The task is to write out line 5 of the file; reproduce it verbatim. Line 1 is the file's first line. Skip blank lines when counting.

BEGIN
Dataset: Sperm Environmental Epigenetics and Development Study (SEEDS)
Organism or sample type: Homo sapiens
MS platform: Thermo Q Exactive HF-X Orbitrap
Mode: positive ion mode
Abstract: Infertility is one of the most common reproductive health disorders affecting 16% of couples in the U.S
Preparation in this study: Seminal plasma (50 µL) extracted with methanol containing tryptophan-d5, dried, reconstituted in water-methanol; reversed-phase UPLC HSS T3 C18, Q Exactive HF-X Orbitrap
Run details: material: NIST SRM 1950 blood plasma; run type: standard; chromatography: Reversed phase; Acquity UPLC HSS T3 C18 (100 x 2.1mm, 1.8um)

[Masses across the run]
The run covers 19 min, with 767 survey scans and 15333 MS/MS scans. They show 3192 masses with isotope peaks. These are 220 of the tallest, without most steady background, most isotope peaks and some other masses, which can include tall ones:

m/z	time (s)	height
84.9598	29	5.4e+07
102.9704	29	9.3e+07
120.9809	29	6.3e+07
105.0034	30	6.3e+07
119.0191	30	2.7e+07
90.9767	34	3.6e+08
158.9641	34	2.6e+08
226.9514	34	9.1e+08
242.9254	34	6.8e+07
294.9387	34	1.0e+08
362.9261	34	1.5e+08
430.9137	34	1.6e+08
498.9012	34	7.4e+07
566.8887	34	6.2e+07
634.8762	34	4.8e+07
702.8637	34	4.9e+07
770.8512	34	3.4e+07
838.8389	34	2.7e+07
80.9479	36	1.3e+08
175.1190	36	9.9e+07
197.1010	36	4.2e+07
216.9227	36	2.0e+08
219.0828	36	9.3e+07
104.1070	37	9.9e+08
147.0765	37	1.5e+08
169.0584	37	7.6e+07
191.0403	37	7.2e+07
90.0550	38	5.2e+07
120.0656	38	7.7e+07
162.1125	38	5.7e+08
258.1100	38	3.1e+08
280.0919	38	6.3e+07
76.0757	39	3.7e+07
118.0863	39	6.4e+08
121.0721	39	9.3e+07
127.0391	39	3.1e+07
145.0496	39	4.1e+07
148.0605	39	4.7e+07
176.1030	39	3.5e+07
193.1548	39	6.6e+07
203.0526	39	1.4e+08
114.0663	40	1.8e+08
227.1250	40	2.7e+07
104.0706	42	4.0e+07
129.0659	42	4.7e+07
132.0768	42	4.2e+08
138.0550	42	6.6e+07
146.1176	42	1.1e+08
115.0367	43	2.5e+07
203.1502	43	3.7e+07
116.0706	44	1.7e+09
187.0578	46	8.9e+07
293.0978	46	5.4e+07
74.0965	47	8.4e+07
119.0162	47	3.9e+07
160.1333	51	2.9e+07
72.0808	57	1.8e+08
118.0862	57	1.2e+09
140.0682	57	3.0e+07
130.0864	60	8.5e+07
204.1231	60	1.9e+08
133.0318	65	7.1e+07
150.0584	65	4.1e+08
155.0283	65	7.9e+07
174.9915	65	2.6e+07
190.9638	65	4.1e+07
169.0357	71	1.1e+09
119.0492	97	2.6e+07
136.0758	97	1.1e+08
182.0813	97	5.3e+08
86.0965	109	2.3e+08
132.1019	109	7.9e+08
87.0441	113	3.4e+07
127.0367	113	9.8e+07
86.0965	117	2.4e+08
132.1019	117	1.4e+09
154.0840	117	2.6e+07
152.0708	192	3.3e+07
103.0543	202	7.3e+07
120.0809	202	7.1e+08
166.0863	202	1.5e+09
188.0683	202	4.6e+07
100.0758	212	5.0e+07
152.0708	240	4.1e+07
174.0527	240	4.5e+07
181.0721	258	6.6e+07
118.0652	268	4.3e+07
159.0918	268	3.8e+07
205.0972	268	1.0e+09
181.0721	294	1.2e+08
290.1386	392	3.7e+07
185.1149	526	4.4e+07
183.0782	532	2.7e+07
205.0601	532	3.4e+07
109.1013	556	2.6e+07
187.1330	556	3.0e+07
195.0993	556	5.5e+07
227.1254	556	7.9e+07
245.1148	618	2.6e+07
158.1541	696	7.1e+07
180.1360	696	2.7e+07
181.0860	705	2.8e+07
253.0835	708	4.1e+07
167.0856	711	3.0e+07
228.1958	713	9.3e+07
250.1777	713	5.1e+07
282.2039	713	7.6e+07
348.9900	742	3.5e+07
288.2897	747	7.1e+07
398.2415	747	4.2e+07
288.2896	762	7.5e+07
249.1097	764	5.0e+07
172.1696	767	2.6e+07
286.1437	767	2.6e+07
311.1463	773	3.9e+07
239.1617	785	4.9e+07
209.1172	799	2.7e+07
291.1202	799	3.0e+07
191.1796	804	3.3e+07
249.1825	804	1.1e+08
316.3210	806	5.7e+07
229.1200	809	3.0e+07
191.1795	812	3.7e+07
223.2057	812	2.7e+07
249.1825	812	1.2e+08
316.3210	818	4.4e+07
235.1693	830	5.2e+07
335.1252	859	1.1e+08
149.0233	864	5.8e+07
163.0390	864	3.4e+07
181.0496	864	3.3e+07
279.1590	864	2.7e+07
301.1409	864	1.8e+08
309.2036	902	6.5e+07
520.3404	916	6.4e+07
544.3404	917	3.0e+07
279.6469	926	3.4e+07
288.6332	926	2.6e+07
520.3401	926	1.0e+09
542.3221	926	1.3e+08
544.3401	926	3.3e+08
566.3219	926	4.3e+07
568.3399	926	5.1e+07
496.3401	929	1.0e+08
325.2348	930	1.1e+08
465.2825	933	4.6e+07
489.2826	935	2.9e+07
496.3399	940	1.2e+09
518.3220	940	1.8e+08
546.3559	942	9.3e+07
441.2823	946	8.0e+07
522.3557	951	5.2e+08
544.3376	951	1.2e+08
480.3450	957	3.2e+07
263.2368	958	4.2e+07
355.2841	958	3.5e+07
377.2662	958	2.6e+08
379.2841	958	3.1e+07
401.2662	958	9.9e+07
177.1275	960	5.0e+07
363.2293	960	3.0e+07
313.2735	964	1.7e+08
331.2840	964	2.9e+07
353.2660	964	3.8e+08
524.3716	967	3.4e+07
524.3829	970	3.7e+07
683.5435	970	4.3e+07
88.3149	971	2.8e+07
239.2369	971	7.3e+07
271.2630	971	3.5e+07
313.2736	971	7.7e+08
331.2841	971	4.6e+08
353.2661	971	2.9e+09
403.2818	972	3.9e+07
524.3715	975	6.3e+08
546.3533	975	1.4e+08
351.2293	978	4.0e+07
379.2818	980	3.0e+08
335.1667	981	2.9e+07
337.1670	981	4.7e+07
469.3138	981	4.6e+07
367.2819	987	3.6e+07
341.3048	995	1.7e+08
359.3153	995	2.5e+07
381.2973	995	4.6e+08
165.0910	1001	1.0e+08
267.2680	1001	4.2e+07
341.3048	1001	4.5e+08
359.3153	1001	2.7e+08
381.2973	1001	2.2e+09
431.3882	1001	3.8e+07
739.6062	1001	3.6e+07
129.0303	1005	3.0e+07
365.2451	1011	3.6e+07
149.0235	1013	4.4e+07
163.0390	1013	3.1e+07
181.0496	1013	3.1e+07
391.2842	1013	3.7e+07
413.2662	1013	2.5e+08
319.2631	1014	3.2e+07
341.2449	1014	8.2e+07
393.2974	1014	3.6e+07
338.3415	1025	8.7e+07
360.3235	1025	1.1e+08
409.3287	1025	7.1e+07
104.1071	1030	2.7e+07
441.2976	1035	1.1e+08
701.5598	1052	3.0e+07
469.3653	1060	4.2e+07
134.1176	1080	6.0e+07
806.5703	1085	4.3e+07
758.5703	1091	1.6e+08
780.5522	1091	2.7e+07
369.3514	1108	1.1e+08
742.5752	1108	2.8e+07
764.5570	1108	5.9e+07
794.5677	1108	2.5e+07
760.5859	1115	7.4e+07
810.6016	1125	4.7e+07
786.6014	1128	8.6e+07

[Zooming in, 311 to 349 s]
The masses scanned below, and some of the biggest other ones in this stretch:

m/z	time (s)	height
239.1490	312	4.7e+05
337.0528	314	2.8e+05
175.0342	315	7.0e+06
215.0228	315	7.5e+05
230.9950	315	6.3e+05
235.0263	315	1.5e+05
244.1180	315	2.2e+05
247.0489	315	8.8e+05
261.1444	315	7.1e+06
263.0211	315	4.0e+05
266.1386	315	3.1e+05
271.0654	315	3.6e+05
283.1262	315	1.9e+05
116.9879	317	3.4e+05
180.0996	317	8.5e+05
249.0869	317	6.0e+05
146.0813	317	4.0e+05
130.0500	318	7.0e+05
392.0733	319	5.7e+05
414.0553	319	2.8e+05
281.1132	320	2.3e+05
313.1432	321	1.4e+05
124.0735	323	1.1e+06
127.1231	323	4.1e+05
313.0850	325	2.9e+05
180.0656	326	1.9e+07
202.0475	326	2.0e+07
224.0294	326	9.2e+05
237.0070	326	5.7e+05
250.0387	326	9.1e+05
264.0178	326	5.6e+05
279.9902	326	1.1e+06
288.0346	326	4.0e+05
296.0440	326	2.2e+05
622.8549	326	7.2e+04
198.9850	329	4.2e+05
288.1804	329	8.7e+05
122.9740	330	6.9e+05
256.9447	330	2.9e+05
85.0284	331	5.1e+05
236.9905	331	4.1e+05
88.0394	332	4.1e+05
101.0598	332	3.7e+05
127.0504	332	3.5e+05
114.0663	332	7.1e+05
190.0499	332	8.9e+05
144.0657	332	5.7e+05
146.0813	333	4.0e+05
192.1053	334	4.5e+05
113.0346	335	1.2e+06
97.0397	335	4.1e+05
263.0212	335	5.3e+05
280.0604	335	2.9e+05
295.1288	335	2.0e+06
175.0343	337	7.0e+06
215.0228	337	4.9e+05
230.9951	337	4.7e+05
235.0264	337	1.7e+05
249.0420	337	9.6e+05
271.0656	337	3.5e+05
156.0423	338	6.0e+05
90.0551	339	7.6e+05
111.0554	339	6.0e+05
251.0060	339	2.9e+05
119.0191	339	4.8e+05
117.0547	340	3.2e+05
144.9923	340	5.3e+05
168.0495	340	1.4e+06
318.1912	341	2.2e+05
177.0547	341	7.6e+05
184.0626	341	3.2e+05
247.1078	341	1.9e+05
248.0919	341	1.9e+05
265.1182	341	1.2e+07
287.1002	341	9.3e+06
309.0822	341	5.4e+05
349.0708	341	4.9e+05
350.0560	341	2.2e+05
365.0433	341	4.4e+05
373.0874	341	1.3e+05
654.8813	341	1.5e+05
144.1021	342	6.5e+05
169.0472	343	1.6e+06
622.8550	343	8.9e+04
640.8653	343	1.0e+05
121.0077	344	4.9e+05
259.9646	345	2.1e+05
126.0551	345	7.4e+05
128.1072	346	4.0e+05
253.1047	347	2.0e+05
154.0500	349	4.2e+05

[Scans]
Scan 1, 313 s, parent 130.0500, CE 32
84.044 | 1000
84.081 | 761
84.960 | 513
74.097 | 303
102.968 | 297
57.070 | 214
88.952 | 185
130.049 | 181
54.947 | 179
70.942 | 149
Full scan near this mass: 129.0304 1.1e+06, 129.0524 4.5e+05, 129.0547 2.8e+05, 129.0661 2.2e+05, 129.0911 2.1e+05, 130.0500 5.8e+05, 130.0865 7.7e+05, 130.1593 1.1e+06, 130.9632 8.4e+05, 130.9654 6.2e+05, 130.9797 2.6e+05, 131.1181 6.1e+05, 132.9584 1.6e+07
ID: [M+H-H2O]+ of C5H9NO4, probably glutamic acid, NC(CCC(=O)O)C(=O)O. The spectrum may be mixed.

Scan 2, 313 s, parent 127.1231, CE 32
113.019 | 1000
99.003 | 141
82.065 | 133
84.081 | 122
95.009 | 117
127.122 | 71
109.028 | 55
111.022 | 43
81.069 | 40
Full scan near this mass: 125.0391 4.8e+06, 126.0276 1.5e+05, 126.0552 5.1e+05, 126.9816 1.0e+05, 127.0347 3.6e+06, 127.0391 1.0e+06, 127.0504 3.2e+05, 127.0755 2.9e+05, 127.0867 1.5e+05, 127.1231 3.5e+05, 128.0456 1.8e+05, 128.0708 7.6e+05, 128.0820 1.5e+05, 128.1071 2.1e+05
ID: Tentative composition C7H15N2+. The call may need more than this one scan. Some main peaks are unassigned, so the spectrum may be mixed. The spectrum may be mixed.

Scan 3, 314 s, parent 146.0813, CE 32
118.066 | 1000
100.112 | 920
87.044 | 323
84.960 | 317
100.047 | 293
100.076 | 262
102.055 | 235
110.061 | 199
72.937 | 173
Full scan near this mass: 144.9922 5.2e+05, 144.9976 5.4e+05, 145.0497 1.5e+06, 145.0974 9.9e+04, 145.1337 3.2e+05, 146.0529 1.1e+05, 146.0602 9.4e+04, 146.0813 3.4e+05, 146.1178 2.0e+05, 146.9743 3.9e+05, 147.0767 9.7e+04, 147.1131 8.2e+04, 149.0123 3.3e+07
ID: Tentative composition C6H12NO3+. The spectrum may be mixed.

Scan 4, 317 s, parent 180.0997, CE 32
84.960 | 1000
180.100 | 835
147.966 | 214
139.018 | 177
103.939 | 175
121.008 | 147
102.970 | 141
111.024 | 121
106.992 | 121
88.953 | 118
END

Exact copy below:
Abstract: Infertility is one of the most common reproductive health disorders affecting 16% of couples in the U.S